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doc talk | peter keough

A return engagement for ‘The Grateful Dead Documentary’

“Last Days of Solitary” premieres on Tuesday at 9 p.m. on PBS’s “Frontline.” FRONTLINE

Much has changed in the 40 years since the release of “The Grateful Dead Documentary.” Directed by Jerry Garcia himself, along with Leon Gast (“When We Were Kings”), the 1977 film chronicles a legendary five-night stand of performances at Winterland in San Francisco in October 1974.

Garcia, who died in 1995 at age 53, would at least be pleased to know that his herb of choice is now legal in Massachusetts. (Sort of.) And he might be heartened to see that there’s a screening of his documentary as part of “The Grateful Dead Movie 40th Anniversary” program, which also includes exclusive footage from the long-awaited, yet-to-be-released documentary about the band, “Long Strange Trip,” by Amir Bar-Lev (“The Tillman Story;” “Happy Valley”).


If Garcia were still around, in the words of the song “Ripple,” he would take you home. If he knew the way.

The event takes place Thursday at 7 p.m. at the Regal Fenway Stadium 13.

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Long running

If the hundreds of thousands of visitors crowding the streets of the city haven’t tipped you off by now, the 121st running of the Boston Marathon is set to begin Monday morning.

After the hoopla, you might want to take a look at the world behind the fanfare and excitement by watching filmmaker-marathoner Jon Dunham’s documentary “Boston: An American Running Story.” It takes up the story from the first Marathon in 1897 that fielded 15 runners to the triumphant resumption of the race in 2014 after the 2013 terrorist attack.

With narration from Matt Damon and a score performed by the Boston Symphony Orchestra, it doesn’t get much more Boston Strong than that.

“Boston: An American Running Story” screens Wednesday at 7:30 p.m. at the Regal Fenway Stadium 13.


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Save the plants

Given the state of the planet and its diminishing environmental returns, a latter-day Noah’s Ark might not be a bad idea. That is true of plants as well as animals, and as seen in Taggart Siegel and Jon Betz’s documentary “Seed: The Untold Story,” passionately committed farmers, scientists, lawyers, and others have taken steps to insure that the legacy of 12,000 years of agricultural progress remains secure in the face of coming hard times.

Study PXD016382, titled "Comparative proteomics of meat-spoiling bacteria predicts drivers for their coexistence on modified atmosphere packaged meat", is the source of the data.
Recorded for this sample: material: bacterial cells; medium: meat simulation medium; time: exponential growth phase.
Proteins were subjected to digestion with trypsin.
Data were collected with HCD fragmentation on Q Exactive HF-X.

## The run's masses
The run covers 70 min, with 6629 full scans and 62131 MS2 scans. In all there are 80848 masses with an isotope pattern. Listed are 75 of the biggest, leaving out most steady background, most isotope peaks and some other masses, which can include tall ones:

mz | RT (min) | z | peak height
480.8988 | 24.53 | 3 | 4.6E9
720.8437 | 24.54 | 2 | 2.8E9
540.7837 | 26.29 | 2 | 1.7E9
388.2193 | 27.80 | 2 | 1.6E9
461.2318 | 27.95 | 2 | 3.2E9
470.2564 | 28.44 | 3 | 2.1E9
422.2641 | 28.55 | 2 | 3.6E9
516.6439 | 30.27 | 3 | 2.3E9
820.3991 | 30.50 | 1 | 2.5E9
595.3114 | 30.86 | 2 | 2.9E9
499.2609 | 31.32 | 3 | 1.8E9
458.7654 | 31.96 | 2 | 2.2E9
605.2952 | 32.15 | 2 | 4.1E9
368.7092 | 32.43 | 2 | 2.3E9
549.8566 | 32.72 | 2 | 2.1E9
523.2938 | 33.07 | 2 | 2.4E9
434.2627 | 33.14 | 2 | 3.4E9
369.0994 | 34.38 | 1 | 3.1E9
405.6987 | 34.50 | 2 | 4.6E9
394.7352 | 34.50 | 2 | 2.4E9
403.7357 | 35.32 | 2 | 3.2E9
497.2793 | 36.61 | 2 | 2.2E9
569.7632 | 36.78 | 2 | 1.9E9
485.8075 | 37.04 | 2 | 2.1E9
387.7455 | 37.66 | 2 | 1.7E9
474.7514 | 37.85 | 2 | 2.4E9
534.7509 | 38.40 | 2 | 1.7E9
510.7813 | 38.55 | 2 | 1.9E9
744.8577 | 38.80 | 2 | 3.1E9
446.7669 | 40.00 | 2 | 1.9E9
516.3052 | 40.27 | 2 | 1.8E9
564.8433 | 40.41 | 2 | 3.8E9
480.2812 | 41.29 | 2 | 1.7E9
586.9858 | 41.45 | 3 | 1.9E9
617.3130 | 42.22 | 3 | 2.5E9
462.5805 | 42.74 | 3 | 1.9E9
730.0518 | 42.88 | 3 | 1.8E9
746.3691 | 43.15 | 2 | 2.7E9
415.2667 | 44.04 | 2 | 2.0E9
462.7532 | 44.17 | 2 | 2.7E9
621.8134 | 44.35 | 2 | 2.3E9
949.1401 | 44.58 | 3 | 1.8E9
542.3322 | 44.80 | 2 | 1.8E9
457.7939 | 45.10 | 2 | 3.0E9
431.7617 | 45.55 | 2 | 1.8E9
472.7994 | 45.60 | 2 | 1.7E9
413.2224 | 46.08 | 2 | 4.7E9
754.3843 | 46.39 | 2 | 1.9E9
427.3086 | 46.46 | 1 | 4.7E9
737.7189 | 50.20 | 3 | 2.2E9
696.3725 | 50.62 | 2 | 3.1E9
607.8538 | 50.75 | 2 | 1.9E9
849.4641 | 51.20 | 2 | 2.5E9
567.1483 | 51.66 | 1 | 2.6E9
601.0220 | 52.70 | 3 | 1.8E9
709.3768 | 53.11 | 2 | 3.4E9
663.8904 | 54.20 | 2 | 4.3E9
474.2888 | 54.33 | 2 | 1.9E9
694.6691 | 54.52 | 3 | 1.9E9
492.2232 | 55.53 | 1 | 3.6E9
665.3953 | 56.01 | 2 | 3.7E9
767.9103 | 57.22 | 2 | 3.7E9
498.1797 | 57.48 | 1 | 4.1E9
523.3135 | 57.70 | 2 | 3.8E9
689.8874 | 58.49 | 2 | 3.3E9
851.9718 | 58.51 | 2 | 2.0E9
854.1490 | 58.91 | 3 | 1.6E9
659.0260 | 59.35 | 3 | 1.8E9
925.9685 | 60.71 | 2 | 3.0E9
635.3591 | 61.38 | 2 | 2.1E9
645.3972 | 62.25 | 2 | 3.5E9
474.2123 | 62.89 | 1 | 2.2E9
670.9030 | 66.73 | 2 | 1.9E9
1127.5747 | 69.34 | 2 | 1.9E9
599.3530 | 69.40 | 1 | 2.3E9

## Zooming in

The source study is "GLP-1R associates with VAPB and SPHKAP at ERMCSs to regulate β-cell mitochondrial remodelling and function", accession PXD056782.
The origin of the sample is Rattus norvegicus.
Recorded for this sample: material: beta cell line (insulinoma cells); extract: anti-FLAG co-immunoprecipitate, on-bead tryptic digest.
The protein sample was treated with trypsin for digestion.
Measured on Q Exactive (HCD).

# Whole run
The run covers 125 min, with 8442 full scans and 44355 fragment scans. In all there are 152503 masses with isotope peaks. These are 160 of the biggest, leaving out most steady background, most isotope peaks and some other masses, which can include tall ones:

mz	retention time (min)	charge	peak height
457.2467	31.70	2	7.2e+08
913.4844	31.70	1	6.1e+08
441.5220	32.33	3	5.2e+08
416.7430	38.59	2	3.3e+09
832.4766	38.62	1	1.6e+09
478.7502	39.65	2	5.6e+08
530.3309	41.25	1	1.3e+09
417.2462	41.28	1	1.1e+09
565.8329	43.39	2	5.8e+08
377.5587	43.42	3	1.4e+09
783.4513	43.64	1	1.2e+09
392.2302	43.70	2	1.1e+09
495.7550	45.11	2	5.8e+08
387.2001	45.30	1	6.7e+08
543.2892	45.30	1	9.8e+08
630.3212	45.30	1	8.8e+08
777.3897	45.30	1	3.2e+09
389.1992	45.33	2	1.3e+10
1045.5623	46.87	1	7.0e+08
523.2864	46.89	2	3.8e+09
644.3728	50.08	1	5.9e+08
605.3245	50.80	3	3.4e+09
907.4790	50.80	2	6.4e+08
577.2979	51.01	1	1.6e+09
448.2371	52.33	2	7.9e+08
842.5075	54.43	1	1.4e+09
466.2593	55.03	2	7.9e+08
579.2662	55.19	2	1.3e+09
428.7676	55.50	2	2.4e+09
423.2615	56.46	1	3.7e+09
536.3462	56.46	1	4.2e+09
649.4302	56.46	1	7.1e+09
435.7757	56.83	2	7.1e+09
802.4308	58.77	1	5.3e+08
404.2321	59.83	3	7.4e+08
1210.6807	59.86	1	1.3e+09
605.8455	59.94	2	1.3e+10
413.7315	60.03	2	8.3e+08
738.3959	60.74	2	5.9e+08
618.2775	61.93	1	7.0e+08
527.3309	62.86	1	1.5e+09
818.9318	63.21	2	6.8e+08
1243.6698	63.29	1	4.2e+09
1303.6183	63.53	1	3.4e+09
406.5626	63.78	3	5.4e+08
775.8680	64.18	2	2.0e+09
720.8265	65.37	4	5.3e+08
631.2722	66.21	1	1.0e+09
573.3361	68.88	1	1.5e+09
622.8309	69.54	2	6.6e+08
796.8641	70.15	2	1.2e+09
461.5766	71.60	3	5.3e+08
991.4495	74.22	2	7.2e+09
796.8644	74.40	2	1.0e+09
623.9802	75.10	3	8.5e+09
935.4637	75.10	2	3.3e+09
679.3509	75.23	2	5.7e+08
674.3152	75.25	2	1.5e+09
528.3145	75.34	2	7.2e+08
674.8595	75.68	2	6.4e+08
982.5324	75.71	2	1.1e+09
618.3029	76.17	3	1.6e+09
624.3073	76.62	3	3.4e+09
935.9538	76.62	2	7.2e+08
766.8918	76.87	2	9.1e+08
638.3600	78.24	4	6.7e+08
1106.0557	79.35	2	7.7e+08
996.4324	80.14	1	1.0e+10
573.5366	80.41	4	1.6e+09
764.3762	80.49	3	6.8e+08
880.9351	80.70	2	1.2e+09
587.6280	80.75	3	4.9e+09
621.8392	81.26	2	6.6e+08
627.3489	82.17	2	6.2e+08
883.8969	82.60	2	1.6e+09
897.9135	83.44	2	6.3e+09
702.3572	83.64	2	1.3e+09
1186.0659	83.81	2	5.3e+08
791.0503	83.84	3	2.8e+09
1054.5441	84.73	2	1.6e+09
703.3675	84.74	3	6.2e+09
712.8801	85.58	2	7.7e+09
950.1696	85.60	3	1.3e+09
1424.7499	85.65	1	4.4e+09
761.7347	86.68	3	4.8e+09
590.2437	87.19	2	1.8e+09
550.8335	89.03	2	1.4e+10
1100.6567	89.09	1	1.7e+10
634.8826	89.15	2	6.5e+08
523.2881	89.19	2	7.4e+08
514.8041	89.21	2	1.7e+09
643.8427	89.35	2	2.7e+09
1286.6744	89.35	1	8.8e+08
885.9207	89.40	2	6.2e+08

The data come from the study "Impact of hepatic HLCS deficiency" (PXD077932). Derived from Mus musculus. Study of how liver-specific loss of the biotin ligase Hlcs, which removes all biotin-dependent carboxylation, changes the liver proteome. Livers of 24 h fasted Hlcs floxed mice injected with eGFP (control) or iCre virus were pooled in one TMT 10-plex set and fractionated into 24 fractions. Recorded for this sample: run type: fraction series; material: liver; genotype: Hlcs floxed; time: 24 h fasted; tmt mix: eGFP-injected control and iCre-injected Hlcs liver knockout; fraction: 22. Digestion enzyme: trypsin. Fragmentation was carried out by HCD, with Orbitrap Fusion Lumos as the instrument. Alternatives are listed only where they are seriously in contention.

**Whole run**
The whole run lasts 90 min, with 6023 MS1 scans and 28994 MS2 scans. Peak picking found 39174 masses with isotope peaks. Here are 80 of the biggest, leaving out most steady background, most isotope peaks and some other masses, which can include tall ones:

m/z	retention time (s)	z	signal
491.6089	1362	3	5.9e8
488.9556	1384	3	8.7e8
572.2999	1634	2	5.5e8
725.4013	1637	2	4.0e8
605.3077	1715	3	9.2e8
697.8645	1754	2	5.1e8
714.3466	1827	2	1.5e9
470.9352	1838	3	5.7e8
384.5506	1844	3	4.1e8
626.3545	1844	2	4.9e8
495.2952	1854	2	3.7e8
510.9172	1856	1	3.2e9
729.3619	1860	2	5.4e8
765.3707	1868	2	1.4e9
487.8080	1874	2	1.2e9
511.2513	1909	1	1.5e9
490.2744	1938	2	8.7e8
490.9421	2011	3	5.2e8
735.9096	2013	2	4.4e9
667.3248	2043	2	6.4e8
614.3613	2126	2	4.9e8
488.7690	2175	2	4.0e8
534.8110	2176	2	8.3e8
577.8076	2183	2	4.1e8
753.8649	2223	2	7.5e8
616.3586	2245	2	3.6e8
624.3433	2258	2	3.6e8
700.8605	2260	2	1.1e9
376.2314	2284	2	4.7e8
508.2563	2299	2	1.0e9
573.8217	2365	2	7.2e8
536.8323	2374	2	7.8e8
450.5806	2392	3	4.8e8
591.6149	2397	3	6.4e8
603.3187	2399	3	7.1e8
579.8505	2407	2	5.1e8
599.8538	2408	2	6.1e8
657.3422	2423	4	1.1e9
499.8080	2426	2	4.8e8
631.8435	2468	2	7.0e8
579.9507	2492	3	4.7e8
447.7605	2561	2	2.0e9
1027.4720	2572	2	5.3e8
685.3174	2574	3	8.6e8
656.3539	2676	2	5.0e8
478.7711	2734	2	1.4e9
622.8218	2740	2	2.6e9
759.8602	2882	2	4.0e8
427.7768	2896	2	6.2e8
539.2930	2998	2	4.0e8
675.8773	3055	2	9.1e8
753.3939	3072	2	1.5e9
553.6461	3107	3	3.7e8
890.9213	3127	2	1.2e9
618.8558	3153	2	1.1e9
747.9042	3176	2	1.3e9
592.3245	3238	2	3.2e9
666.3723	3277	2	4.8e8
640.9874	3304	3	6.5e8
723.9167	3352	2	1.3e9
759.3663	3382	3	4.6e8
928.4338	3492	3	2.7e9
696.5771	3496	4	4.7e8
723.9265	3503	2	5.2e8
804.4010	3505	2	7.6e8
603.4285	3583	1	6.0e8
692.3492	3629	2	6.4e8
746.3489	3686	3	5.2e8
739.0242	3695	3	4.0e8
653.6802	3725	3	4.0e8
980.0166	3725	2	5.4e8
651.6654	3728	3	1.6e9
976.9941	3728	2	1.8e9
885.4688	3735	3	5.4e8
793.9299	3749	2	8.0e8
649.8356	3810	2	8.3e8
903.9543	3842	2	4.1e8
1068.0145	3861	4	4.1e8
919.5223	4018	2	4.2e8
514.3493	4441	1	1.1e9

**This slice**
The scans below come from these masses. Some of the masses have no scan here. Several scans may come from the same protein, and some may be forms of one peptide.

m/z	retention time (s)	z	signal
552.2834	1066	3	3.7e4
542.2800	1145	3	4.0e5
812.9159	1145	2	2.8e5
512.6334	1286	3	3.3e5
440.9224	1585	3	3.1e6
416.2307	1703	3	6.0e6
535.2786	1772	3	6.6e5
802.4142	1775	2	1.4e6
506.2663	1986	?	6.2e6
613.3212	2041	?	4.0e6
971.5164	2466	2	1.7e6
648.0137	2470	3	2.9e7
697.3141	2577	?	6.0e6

The situation is already desperate — 94 percent of seed varieties have disappeared and biotech chemical companies control most of what’s left. Taking on these odds are seed advocates ranging from the countercultural Will Bonsall, of the Scatterseed Project, to the esteemed icon of environmentalism and primatology, Jane Goodall.

“Seed: The Untold Story” premieres on Monday at 10 p.m. on “Independent Lens,” PBS. It begins streaming online on Tuesday.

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Cruel and unusual

Psychological torture in US prisons gets a harrowing look in Dan Edge and Lauren Mucciolo’s “Last Days of Solitary,” shot during the filmmakers’ three years of intimate, unprecedented access to a Maine prison, where they studied the reasons for and consequences of solitary confinement, a 200-year-old penal tradition in America. With more than 80,000 prisoners in solitary, many for decades at a time, the US leads the world in this practice. But not only does solitary confinement cause extreme trauma to those it is inflicted on, it has little rehabilitative value. Those who have been released after undergoing it are more likely to be recidivist, repeat offenders.


“Last Days of Solitary” premieres on Tuesday at 9 p.m. on PBS’s “Frontline.”

For more information go to

Never forgotten

With even the White House press secretary misrepresenting the Holocaust, what better time to hear the truth from those who actually experienced it, as shown in R. Harvey Bravman’s “Soul Witness, the Brookline Holocaust Witness Project,” which is returning to the Coolidge Corner Theatre after selling out its premiere screening in January. Culled from some 80 hours of video interviews conducted by the Town of Brookline from 1990-96 of residents who witnessed the Holocaust, it is a horrifying, inspiring, and minatory record of their lives before the war, the years of intensifying oppression, and then the ultimate nightmare.

The voices include those of survivors of the death camps, others who successfully hid or escaped, some who fought in the resistance or put their own lives in jeopardy by helping someone else. It is a gripping, terrifying, and life reaffirming history lesson that cannot be repeated too often.

“Soul Witness, the Brookline Holocaust Witness Project” screens on Wednesday at 7 p.m. at the Coolidge Corner Theatre. A discussion will follow with the filmmaker, Brookline chief diversity officer Lloyd Gellineau, and family members of witnesses featured in the film.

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Peter Keough can be reached at